Re: XP Freezes on P6T

Discussion in 'Asus' started by Paul, Aug 10, 2010.

  1. Paul

    Paul Guest

    troop wrote:
    > Hello,
    >
    > When idle for some time, this system freezes--no ability to move the cursor, no input at
    > all, the screen is frozen. Everything works well otherwise and a reboot works well.
    > There is a standard intel i7 cpu, 3 x 1MB 1333 Patriot memory, a 550W power supply, 2
    > optical drives, 2 HDD, a sound card, wireless mouse and 8800 GTX gpu.
    >
    > I have run memtest over 2 passes with no errors.
    >
    > Perhaps the problem is the PS ? How do I test that ?
    >
    > Might moving the memory sticks around accomplish anything ?
    >
    > Can someone suggest another option ?
    >
    > Thx,


    Have you tried testing with a second computer on your home network ?

    Sometimes, OSes "die on the GUI", but remain running in other parts.
    For example, using a second computer, use the "ping" command to send
    test packets to the frozen computer.

    192.168.1.1 192.168.1.2
    Computer #1 Computer #2
    "ping 192.168.1.2" (the frozen computer)

    If the computer on the right, responds to the ping, then it could
    be that just the display subsystem is frozen. I've had a Windows
    system here, where the screen stopped responding, but it would
    answer a "ping", and that means it isn't actually frozen.

    You might want to check any logs on the computer afterwards, such
    as Event Viewer, and see if anything significant was logged.

    You can also try booting a Linux LiveCD, like Ubuntu (click the
    "Try" button, rather than the "Install" button, when it boots).
    If there are no signs of instability with Linux running, you
    might assume there is a software problem with your WinXP install.

    You can use a multimeter to test power supply output voltages.
    But it is just as easy to take a spare power supply and swap it
    in, and see if the symptoms change. (You have to be careful,
    when using a multimeter, not to short the tips together while
    making voltage measurements. I clip one test lead, onto an I/O
    screw on the back of the computer, as my ground, and then use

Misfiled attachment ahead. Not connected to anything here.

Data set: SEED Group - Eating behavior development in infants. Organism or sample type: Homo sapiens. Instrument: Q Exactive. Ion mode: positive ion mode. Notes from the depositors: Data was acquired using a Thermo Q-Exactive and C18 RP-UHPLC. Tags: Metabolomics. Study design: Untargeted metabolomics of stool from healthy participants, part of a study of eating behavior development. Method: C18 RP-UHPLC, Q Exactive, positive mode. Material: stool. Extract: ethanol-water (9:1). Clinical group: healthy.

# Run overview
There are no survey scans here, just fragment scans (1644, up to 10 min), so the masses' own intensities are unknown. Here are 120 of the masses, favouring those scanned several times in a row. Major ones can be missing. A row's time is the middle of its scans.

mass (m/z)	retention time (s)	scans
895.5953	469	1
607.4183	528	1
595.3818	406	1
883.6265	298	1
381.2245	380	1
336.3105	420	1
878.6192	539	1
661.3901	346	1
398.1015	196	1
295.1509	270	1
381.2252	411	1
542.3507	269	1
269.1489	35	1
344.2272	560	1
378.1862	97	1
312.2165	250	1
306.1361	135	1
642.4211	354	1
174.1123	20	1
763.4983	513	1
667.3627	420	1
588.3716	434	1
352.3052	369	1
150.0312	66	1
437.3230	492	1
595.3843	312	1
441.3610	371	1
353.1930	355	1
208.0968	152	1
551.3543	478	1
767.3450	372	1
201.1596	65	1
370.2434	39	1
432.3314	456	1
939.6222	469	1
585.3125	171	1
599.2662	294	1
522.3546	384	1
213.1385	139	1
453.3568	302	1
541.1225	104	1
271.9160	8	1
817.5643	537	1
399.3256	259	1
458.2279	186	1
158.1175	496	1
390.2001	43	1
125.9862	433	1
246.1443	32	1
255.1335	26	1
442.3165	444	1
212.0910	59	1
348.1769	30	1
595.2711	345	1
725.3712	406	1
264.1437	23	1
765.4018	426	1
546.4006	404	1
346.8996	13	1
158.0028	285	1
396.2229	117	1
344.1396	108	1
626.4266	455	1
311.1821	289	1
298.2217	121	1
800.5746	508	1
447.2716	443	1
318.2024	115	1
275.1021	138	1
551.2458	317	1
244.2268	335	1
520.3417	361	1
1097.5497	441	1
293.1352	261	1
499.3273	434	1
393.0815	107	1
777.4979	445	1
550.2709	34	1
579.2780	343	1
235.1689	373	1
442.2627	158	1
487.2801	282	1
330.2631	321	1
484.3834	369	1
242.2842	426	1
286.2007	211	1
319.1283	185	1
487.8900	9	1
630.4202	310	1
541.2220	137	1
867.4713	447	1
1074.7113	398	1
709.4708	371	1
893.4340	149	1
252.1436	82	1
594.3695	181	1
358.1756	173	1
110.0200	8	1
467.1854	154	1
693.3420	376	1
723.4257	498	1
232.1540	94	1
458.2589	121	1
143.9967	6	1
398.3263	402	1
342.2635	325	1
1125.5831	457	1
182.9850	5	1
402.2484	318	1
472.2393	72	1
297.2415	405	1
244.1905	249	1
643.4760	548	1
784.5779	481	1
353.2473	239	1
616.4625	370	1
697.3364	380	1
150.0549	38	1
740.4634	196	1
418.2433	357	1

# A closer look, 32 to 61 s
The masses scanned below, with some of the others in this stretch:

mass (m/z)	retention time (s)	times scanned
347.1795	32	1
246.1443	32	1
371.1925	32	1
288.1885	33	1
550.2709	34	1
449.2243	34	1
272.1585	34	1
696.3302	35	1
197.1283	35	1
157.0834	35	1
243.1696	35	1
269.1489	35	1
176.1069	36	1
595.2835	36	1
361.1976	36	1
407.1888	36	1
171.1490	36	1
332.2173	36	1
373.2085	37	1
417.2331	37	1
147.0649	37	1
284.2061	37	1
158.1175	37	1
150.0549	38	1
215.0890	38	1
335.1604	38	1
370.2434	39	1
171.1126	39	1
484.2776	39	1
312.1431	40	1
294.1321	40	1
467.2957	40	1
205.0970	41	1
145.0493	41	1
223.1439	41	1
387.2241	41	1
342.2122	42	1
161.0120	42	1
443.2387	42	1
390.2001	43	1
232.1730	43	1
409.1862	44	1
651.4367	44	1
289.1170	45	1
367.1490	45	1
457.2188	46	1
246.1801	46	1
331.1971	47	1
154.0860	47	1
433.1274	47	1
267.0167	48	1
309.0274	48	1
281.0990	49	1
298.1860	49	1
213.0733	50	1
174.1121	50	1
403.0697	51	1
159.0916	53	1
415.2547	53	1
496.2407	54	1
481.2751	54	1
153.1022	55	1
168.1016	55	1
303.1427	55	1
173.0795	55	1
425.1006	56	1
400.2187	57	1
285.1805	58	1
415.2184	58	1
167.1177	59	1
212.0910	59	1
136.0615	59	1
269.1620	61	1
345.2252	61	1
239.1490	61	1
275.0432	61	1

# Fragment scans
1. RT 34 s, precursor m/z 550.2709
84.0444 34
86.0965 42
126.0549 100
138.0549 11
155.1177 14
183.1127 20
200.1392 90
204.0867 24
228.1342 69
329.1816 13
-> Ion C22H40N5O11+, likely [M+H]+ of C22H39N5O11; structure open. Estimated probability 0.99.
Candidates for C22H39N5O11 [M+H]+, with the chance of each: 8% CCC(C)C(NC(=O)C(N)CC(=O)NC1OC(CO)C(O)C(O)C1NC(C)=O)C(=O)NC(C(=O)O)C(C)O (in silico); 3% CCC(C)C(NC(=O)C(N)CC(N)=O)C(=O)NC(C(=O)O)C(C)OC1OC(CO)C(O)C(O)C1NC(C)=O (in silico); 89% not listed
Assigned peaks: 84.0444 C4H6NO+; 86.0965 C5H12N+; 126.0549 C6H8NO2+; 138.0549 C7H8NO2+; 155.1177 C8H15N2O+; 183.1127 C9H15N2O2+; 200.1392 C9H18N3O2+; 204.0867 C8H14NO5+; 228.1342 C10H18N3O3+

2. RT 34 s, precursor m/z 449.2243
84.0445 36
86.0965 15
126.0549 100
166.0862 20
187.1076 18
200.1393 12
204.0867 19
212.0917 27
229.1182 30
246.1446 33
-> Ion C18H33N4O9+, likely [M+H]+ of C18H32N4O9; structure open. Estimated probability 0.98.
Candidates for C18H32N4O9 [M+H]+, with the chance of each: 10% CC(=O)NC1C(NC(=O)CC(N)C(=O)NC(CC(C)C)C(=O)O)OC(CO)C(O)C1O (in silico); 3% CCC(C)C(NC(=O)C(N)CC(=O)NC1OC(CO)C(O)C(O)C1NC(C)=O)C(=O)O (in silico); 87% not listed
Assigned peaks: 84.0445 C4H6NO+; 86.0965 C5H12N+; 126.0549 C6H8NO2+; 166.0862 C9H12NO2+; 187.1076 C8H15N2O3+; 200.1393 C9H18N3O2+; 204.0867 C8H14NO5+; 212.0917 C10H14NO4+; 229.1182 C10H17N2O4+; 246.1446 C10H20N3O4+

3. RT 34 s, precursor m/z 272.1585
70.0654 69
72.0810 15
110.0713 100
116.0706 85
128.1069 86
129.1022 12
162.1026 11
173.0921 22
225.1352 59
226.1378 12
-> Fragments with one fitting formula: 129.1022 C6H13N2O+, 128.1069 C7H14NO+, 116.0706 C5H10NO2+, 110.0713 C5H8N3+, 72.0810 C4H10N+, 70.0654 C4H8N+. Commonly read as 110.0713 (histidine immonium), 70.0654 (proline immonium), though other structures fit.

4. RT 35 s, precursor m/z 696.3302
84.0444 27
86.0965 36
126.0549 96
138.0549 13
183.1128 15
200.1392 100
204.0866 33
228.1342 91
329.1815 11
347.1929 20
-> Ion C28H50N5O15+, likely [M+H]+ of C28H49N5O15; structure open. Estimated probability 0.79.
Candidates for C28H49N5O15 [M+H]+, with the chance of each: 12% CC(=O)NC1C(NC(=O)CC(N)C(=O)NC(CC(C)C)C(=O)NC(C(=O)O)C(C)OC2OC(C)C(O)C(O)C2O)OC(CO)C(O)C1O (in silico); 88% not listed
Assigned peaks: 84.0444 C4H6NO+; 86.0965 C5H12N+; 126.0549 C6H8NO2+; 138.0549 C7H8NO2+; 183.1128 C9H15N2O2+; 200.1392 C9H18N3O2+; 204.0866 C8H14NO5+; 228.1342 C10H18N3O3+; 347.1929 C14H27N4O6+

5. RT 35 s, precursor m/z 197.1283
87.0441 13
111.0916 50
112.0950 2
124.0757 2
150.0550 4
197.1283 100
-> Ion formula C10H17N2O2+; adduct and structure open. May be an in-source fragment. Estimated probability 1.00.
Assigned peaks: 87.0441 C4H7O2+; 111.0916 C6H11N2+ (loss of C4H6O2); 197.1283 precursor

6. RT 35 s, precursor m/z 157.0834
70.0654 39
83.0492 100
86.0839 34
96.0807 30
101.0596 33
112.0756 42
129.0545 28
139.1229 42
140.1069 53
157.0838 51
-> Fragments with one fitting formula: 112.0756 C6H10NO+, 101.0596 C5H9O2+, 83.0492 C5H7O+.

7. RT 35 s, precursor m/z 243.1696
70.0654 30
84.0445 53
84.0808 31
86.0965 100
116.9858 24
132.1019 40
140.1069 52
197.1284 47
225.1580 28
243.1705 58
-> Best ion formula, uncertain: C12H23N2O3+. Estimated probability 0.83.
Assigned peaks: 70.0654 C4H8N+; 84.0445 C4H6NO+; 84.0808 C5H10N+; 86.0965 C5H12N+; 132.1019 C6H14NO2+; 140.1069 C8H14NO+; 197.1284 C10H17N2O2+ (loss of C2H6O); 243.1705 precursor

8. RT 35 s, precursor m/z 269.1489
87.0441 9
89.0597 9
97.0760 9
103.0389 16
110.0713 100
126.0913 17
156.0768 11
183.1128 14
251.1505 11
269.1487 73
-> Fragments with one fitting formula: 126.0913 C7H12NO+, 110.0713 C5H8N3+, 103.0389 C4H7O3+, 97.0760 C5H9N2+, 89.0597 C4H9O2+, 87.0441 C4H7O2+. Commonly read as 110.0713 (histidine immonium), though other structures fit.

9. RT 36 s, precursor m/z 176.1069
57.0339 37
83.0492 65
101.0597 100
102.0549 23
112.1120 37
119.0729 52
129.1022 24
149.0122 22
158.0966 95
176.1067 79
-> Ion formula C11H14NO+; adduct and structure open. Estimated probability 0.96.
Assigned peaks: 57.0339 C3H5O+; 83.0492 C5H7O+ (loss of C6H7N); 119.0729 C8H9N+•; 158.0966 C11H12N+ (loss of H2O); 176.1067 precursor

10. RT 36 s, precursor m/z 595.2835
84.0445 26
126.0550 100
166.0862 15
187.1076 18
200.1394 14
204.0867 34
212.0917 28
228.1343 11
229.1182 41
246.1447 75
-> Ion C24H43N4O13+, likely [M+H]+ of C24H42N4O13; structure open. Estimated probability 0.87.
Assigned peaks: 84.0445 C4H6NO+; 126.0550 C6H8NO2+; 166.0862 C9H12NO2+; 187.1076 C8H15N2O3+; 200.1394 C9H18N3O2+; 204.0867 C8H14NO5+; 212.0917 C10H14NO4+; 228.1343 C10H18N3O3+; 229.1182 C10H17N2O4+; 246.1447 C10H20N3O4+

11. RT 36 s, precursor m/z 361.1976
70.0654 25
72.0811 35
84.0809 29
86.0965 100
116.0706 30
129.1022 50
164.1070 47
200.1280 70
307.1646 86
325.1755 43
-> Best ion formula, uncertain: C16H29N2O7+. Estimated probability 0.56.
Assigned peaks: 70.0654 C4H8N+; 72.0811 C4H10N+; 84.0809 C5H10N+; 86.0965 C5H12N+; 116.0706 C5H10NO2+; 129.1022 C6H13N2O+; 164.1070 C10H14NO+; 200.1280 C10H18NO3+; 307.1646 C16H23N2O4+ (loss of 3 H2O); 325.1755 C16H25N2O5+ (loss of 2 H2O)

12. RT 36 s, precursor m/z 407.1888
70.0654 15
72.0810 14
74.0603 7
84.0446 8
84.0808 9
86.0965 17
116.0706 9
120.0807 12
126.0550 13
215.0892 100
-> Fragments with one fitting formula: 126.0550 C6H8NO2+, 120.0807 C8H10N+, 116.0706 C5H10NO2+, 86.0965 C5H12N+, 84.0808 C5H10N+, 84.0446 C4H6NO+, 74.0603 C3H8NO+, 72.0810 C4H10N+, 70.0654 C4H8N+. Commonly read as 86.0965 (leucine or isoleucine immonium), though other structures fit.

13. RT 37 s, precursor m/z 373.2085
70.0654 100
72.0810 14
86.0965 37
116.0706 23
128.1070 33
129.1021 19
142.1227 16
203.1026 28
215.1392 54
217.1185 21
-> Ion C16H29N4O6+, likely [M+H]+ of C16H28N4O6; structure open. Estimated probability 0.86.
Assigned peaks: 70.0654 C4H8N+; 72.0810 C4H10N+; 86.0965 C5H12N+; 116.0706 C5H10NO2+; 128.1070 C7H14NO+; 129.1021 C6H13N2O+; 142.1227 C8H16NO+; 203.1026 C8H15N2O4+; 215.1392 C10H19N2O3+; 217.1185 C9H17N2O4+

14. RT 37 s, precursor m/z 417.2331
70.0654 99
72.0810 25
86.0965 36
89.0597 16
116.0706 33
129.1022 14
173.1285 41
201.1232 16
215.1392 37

the red test lead to probe for voltages. That way, the tips
    of the probes can't short together.)

    If it was my computer, I might also try a different video card.
    Alternatives would be a PCI video card or a PCI Express video card,
    the cheaper the better. I keep a PCI FX5200 here, when I suspect
    there is a problem with my video slot, but using a too-old card
    can mean there are no drivers for it. This card might still have
    drivers for the latest OSes.

    (A card for $30 - there is even a rebate offered, but it is Gigabyte
    offering the rebate...)

    http://www.newegg.com/Product/Product.aspx?Item=N82E16814125251

    The symptoms here don't match yours, and these symptoms are more
    obviously graphical in nature. But note that the 8800GTX is known
    for contact problems between the GPU silicon die and the
    rest of the video card. "Baking" was a way to solve the problem.
    Of course, baking is unforgivably crude, as the people doing the
    baking of their cards, have no temperature control to speak of
    at all. At the factory, the solder profile is precisely controlled,
    and "baking" is for when the video card no longer has a warranty
    and you don't want to throw the card away. I've even heard of this
    technique, being used on a laptop motherboard with a defective GPU.

    http://www.evga.com/forums/tm.aspx?m=185789&mpage=1

    *******

    Freezing problems are very hard to debug, so if you aren't successful
    fixing it, don't feel bad. Many before you have tried and failed.

    Paul
     
    Paul, Aug 10, 2010
    #1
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